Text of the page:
The Climate Change exhibit at the American Museum of Natural History is open now and runs until August 16, 2009. Tickets are $24 for adults (cheaper for kids, students and seniors). Check out the ANMH website for more info: www.amnh.org/exhibitions/climatechange
Read on to find out whether I think it’s an exhibit worth checking out!
Recently, I got invited to a thing last night at the American Museum of Natural History–they opened up the Climate Change exhibit and their Butterfly Sanctuary for families and media (like me!) to come check it out sans crowds. They fed us and let us have at both exhibits.
In the shadow of a dinosaur skeleton they fed us. :)
Now, if you’re wondering if it’s worth it to check out an exhibit on Climate Change, don’t doubt it–it’s worth it. Especially Climate Change which is now open at the American Museum of Natural History until August 16, 2009. Now you may be wondering how I can fairly say that since I didn’t have to pay to get in–well, just keep readin’ tough guy!
It’s easy to assume that you know everything there is to know about Global Warming and Climate Change, but have you seen what a fricken’ 1 ton piece of coal looks like in person?
Have you ever seen a timeline, right in front of you, that chronicles the temperature of the Earth from the dawn of man through to present day? This isn’t some cinematic Powerpoint presentation (not that there’s anything wrong with that)–this exhibit allows you to get up close and personal with the facts–the seemingly endless stream of facts that all point to one thing–the climate is a-changing.
Maybe you’re a naysayer or know someone who doesn’t “believe” in Climate Change. This is an exhibit for the naysayer, too–I’m a healthy skeptic myself and while I knew the evidence is overwhelming, I found all of the evidence in one exhibit to be pretty damn persuasive. I think if people are unsure or even think Al Gore’s movie is just propaganda they should check out the Climate Change exhibit at the AMNH. The amazingly long stack of evidence that Climate Change is a real and growing threat will help those on the fence get off of it.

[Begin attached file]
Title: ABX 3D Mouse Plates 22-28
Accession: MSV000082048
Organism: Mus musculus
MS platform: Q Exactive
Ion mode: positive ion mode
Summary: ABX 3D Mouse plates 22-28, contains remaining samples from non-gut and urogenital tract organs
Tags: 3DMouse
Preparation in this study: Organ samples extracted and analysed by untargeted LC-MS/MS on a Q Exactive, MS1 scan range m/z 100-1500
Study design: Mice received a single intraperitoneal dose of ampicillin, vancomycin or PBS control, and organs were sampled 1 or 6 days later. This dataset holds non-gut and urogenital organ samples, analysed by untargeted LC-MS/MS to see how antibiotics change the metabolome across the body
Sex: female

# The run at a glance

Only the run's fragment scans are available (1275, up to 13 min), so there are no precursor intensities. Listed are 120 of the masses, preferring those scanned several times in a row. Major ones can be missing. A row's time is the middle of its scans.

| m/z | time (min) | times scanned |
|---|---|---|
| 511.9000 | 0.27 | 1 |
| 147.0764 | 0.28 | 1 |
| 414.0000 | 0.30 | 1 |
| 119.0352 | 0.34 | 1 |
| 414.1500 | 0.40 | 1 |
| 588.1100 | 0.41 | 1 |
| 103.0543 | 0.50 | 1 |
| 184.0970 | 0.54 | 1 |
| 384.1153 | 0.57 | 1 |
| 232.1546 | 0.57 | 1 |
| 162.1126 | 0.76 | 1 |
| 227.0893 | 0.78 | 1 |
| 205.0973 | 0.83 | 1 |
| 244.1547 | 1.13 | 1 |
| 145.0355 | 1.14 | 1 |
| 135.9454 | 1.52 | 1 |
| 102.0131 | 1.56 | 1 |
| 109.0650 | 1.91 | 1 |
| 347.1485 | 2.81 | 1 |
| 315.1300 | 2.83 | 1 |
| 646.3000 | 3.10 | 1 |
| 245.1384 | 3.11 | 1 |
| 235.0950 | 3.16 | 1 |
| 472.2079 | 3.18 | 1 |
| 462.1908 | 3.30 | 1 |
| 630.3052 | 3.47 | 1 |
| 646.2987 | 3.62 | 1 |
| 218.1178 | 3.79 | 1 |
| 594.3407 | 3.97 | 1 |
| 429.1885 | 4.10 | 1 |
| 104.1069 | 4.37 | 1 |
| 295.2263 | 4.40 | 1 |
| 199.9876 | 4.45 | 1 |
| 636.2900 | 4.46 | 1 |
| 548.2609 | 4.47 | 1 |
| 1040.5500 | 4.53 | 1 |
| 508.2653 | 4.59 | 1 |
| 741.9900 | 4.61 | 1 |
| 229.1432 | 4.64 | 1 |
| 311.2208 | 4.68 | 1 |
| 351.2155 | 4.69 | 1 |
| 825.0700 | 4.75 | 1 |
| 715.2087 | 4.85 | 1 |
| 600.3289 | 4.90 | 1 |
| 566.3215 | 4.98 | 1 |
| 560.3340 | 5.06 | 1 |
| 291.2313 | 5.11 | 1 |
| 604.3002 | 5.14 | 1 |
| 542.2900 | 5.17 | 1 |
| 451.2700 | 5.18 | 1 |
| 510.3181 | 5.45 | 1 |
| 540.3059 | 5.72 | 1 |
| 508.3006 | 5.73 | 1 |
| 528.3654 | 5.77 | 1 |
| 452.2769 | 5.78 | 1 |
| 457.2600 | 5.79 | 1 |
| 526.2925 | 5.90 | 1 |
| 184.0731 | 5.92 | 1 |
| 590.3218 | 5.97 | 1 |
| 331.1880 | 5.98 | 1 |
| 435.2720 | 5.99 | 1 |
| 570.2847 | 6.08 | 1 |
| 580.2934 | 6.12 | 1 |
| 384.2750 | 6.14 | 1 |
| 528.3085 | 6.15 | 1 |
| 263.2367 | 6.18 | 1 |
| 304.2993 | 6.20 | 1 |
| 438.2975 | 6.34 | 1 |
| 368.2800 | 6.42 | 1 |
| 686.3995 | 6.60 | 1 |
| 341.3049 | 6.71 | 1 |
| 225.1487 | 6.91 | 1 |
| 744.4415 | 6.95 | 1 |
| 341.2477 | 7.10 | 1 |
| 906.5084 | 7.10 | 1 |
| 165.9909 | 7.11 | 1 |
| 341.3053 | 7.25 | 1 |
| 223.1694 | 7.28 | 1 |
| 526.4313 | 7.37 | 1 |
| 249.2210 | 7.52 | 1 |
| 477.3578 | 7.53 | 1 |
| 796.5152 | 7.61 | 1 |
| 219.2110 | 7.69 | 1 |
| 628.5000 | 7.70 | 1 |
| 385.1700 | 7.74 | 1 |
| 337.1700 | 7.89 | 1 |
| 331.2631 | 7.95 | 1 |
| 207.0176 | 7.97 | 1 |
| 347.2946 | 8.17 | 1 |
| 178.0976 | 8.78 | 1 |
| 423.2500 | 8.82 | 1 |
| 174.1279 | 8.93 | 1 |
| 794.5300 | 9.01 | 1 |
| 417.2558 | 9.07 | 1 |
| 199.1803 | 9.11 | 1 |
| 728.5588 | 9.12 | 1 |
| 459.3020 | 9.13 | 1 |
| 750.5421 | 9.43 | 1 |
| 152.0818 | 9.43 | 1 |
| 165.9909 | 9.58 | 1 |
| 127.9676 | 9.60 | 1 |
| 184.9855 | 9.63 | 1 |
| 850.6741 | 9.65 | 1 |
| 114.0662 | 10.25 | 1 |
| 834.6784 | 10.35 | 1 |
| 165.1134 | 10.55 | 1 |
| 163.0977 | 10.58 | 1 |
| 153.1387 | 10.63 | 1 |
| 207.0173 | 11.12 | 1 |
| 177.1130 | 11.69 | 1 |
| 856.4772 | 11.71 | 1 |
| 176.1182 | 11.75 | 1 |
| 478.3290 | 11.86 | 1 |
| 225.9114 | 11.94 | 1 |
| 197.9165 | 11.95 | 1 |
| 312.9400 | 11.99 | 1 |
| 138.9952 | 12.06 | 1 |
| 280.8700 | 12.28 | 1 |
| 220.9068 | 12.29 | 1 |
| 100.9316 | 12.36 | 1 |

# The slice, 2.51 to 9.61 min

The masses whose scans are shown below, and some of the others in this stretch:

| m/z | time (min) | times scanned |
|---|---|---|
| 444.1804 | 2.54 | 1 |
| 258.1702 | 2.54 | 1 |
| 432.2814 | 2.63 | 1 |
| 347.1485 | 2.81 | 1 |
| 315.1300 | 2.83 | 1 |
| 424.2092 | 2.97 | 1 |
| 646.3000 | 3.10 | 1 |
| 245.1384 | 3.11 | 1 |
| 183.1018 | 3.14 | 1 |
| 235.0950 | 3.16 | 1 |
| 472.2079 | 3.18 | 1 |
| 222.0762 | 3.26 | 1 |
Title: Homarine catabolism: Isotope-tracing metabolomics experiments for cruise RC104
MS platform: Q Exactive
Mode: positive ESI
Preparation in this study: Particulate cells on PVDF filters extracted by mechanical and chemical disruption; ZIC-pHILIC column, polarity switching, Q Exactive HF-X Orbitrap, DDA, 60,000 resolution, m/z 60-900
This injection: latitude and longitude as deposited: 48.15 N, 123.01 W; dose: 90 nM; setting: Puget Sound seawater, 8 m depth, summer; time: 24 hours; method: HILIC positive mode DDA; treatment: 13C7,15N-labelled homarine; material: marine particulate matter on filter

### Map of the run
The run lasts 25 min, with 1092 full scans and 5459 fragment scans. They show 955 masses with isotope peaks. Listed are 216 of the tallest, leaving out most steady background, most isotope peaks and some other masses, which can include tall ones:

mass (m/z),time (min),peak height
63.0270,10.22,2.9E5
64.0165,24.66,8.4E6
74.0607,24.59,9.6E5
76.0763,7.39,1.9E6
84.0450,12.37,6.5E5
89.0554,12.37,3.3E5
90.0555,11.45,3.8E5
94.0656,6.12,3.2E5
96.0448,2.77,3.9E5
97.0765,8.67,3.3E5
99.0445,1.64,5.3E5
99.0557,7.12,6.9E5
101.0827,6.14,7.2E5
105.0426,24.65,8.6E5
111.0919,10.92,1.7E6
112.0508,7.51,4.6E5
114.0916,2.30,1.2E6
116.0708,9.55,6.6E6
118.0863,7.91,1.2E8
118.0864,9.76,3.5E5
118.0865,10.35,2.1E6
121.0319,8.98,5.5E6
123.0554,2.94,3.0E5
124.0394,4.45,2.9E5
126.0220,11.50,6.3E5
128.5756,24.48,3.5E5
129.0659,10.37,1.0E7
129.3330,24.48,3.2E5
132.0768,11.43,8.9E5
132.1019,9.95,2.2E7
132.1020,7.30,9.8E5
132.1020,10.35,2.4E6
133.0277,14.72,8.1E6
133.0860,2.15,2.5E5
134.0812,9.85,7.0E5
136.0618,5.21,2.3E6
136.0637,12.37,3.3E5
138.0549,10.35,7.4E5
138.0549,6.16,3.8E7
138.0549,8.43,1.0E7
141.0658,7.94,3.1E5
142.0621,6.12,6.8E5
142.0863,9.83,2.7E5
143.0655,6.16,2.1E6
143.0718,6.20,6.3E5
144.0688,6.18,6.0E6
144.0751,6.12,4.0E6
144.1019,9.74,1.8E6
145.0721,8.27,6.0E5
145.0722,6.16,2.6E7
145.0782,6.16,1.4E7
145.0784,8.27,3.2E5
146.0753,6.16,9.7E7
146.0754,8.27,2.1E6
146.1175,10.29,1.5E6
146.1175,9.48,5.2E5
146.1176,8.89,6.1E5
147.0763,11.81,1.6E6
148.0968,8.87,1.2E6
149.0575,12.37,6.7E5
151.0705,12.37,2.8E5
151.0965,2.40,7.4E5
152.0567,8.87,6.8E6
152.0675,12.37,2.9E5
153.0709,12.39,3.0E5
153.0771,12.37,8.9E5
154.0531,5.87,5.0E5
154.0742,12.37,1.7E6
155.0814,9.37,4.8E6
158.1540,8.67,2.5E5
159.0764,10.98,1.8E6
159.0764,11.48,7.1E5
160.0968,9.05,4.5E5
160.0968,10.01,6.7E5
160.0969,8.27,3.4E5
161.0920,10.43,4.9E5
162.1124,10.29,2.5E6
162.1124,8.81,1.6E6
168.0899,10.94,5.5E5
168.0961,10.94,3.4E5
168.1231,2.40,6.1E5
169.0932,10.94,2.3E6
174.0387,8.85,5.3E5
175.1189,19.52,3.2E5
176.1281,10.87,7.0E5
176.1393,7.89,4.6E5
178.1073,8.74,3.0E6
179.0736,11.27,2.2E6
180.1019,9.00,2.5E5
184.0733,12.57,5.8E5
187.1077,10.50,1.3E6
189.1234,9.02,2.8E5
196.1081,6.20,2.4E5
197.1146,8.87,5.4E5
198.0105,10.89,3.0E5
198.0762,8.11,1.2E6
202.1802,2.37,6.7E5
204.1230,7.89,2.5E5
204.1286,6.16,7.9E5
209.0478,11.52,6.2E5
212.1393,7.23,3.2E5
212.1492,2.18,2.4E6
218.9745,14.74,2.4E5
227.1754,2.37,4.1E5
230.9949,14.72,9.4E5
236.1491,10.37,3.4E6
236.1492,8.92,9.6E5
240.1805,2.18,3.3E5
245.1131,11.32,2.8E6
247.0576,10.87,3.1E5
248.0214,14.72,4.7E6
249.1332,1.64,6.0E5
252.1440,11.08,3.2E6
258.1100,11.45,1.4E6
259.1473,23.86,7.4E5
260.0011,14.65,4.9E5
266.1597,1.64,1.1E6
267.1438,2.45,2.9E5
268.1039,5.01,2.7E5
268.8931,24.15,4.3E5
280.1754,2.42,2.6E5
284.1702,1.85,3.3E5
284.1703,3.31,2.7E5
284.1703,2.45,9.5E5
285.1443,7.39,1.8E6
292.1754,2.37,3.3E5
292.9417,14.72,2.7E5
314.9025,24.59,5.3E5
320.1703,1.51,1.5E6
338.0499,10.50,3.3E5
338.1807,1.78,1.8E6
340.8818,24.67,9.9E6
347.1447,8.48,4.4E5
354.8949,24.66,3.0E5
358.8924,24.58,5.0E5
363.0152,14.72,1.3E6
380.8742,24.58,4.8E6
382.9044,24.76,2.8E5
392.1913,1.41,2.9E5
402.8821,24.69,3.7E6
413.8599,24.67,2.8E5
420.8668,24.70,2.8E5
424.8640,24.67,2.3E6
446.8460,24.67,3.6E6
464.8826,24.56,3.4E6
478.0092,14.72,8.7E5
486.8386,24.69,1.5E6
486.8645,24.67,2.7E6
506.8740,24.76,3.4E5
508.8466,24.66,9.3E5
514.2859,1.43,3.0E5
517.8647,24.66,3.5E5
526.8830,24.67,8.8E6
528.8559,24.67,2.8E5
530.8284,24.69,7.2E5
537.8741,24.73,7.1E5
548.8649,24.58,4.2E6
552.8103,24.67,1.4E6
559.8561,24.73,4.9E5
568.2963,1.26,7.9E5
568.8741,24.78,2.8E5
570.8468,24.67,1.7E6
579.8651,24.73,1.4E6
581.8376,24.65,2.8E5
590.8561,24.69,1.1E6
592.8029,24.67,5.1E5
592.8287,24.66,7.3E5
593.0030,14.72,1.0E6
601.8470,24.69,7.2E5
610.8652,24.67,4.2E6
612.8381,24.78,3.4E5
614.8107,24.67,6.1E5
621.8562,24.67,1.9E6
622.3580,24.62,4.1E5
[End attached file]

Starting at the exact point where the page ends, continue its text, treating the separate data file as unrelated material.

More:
Check it out–one of the things they have in the exhibit is a bank of three touchscreen computers that connect to one large projection screen. Each of the touchscreens allow you to work out just how much CO2 you spew into the sky due to the car you drive or the light bulbs you use or how many trees you don’t plant. As you work through your answers, they show up on the bigger projection screen in one of the three rows. The thing that I found most interesting about this part of the exhibit was, that for me, the one with the cars was useless since I don’t drive (I sold my car back in 2003 and now I’m a New York City resident). So first, I told it my commute from back, before I sold my car: 45 minutes into Hollywood and 45 back to Westwood, every day.
It told me my car and I were responsible for over 22,000 metric tons of CO2 for each year I drove. Then it asked me how much I could cut back–I told it I’d cut back to zero miles driven, the reduction in CO2 was obvious–but then, on the bigger screen in front of us, it showed us how much CO2 would NOT be in the atmosphere if everyone in America cut back to the same level:
Yeah, man–that’s right–if everyone stopped driving we’d stop nearly 1.3 billion metric tons of CO2 from getting into the air.
See, I think it’s these (not-so-)little facts that really put things into perspective.